The first time I ever heard the phrase "Use your words" was probably when I worked as a mother's helper in Amagansett out on Long Island. That was 1976, and I was taking care of a lovely little toddler named Lisa. Like most two-year olds, Lisa was busy building her vocabulary. And (like most two-year olds) Lisa quickly regressed to non-verbal communication whenever she was frustrated, upset or overtired.
"Use your words," her mother reminded her.
Over the years, I heard lots of other mothers say the same thing to their tiny offspring, encouraging them to use language rather than pointing, whining, or throwing their little bodies down on the floor in a heap.
"Use your words." I've always loved the concept of that phrase. Urging the tot to choose from his or her very own collection of words to express whatever needs expressing. It's as though words are valuable assets that they have somehow acquired. Prized possessions; their words, not someone else's. I'm sure I reminded my own toddler daughter to "use her words" more than once or twice myself.
Now that same toddler is a tween. If her report cards are any indication, she has an excellent eighth grade mastery of English. (This despite nearly constant texting, which, as we all know, is the utter demolition of the language.)
And yet, just this afternoon, I found myself wanting to say it again. "Use your words." I was away at a business meeting, and called home when it was over. "How was school?" I asked. (Why, oh why, do I even bother?)
"Enh," she grunted. (Good? Bad? Indifferent? Who knew?)
"Do you have homework?" I asked.
"Arrrrrrem," she groaned. (Again, I couldn't tell whether the sound effect was an affirmative or a negative.)
"I'll be home in about an hour," I told her.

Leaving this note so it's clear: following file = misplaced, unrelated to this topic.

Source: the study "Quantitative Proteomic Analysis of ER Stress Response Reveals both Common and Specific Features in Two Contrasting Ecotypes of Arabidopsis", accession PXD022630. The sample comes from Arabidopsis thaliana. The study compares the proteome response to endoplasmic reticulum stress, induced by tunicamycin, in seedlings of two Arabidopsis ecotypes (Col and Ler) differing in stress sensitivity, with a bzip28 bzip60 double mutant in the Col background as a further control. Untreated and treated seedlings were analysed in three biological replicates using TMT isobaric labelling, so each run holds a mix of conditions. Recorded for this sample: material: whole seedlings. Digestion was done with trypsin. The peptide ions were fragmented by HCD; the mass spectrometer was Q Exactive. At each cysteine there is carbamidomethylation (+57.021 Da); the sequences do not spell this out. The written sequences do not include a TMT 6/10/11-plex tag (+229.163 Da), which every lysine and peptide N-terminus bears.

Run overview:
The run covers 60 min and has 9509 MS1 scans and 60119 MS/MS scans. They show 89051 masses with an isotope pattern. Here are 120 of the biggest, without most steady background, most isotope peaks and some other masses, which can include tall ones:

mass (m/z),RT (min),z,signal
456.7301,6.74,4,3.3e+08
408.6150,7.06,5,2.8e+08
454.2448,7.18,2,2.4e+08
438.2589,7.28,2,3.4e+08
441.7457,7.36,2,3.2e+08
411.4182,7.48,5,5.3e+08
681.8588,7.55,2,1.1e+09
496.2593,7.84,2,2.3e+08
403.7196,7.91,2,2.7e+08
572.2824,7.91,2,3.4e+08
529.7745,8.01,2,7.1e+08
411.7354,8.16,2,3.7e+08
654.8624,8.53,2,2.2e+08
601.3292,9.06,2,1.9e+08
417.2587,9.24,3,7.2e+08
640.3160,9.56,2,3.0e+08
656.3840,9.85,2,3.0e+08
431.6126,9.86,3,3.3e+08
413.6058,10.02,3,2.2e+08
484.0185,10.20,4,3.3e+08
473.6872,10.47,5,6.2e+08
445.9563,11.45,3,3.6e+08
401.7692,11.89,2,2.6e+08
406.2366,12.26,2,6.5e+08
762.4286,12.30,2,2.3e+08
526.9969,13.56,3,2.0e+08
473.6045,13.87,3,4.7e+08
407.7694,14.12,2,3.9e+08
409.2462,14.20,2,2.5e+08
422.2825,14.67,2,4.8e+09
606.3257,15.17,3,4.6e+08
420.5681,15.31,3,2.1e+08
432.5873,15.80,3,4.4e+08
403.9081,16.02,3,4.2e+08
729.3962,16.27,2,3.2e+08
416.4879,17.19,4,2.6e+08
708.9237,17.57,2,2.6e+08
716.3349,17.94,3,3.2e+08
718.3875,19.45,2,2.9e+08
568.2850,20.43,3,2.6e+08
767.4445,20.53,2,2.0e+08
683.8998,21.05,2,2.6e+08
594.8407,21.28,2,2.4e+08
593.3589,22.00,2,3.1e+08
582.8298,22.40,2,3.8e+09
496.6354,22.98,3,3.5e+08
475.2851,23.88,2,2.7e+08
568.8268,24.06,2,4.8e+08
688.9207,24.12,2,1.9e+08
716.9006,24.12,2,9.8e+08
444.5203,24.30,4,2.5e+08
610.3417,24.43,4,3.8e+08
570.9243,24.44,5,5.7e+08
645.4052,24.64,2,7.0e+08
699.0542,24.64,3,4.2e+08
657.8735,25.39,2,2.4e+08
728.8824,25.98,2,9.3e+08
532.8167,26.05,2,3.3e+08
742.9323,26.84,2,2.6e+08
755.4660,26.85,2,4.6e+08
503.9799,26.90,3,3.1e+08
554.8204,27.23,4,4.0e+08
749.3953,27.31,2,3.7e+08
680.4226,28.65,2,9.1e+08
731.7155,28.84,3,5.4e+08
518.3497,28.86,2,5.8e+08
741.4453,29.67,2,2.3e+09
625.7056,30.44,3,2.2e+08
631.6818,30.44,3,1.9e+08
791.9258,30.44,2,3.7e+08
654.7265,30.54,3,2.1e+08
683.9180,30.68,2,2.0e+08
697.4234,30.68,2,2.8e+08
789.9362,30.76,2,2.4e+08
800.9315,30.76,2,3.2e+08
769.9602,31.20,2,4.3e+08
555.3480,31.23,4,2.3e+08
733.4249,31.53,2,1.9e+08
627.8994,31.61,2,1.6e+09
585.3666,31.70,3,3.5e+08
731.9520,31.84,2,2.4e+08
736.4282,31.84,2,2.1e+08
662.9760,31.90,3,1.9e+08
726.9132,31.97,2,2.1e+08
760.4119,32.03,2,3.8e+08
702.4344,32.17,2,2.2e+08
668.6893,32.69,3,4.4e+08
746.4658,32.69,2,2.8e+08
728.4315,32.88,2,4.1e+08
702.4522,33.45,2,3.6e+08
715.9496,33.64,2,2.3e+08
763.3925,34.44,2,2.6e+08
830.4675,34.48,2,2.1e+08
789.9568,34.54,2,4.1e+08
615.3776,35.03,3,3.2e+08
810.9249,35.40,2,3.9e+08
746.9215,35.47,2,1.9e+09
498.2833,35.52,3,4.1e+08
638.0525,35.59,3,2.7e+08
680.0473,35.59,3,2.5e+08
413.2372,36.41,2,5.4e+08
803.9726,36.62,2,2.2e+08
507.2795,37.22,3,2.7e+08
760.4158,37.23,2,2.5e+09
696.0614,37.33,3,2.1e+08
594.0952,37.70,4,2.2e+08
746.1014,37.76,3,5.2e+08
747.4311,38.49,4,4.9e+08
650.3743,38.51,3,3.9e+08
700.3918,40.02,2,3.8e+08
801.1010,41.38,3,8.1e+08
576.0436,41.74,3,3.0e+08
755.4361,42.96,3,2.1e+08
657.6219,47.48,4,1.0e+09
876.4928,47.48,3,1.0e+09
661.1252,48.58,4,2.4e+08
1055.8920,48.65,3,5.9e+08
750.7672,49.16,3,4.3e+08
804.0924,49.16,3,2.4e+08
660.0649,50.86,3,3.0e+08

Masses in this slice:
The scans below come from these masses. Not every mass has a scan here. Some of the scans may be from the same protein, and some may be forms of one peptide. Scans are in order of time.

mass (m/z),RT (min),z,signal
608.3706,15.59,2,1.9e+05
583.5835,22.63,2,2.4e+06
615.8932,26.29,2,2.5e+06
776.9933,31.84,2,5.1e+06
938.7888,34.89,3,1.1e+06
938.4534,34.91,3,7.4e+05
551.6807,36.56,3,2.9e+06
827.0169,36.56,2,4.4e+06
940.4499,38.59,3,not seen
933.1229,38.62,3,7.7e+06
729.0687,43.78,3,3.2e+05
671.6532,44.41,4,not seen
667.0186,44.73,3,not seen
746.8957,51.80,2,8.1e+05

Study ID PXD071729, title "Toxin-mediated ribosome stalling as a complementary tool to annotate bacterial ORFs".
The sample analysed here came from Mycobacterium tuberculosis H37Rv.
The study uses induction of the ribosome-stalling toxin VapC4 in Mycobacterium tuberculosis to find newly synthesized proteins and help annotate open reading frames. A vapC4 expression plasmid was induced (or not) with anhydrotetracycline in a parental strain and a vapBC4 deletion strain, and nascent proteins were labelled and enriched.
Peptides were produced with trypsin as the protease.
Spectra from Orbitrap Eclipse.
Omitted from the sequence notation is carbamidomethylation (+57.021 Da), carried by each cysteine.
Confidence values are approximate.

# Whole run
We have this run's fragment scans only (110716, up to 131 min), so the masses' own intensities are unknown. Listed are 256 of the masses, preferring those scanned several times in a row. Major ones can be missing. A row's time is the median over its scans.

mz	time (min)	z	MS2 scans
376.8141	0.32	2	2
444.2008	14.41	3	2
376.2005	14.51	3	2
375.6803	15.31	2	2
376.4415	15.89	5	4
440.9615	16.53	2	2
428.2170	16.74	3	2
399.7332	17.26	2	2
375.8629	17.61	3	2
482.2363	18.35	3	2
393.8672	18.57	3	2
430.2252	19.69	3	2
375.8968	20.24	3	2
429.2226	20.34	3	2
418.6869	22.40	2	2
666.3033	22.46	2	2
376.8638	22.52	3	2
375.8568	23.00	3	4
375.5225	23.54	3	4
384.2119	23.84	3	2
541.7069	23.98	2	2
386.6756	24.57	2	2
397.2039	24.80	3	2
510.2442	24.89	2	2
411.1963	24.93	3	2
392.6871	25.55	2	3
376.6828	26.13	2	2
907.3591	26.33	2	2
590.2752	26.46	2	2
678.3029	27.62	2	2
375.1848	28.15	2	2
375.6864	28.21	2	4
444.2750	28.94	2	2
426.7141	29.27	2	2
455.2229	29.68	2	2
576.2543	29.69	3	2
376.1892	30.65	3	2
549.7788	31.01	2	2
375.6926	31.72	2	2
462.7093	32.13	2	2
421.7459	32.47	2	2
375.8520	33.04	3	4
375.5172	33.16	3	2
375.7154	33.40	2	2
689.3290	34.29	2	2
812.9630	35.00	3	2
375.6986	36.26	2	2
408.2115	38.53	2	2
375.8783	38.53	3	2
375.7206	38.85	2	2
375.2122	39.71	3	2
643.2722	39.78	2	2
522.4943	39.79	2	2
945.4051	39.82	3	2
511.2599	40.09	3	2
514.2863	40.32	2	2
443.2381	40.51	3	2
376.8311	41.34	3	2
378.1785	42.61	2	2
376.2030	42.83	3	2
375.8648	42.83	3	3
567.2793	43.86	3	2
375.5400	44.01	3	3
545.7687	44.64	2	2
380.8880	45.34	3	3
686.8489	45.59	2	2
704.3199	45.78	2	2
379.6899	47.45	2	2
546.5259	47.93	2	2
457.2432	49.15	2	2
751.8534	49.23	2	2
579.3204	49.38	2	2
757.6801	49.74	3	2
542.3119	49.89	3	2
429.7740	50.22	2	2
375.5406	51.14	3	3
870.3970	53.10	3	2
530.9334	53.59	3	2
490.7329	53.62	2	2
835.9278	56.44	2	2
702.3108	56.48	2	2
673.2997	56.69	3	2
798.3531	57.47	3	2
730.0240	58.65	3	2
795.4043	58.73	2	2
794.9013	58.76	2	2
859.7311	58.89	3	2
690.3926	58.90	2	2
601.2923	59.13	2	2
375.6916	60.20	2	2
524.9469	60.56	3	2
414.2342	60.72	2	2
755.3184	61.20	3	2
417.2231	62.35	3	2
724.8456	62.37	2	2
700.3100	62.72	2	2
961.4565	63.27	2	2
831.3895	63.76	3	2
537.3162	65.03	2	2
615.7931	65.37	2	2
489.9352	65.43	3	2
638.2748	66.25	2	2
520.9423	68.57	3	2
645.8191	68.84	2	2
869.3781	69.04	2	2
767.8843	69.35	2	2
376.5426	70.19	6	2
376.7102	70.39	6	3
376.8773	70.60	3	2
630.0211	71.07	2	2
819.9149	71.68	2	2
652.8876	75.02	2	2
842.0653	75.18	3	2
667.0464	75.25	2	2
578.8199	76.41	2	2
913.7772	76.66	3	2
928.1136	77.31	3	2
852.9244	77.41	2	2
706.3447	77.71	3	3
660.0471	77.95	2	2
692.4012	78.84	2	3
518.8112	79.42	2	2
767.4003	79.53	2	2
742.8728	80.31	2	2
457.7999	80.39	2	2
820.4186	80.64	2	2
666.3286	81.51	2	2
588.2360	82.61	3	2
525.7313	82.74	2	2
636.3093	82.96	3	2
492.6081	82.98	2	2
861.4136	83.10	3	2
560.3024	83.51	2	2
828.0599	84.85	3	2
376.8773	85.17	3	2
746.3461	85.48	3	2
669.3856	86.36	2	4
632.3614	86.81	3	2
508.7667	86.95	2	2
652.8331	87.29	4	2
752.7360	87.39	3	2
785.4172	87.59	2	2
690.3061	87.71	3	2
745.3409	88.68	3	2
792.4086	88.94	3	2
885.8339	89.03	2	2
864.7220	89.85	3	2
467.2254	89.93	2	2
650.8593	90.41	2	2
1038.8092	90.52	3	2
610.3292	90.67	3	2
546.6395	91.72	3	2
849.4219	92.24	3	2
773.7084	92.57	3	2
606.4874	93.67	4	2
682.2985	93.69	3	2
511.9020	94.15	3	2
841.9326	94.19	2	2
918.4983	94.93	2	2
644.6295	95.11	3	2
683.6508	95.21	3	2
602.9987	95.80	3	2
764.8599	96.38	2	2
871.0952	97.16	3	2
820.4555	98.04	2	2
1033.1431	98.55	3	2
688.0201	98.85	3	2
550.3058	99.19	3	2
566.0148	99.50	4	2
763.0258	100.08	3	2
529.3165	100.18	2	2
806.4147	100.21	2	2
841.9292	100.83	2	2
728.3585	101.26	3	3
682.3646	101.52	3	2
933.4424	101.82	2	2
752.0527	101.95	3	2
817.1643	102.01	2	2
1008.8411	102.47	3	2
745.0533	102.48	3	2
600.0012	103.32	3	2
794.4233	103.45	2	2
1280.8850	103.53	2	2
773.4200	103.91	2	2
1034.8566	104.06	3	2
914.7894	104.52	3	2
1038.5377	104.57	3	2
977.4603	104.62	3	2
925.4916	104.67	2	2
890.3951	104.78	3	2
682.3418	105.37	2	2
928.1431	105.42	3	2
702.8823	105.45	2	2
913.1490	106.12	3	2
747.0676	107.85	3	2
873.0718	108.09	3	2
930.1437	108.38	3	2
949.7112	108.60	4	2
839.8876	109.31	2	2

"Hmmmuh," she shrugged. (Yes, we were about 45 miles apart, but I knew she was shrugging. Shrugging as in, "Whatever. Who cares?")
"Okay then. Bye, honey. Love you."
Being the mother of an adolescent ain't always easy. So, I try to be a glass half-full kinda gal. Rather than take my daughter's responses literally, I decided to translate them for myself. Create my own subtitles for our little scene. Here goes ...
Me: "How was school?"
Her: "It was really delightful, mother dear. We learned so many new things and all had such fun together. I'm so fortunate to go to such a good middle school. Thank you for everything you do to make sure I'm getting a fine education."
Me: "Do you have homework?"
Her: "Why yes, thank you for asking, mother dear. I'm already working on it, and plan to get a good jump on the assignments that are due later in the week. I should have it all done in plenty of time to clean my room and then help you in the kitchen later."
Me: "I'll be home in about an hour."
Her: "That's really nice news; I'm so glad. I miss you and look forward to some quality mother-daughter time this evening. Perhaps we can look at some of your old photo albums or watch a Jane Austen movie."
Me: "Okay then. Bye, honey. Love you."
Her: "I love you too. I love you more."
Audible sigh. I think I'll keep this version to myself. After all, my daughter is adept at another form of non-verbal communication. The eye roll.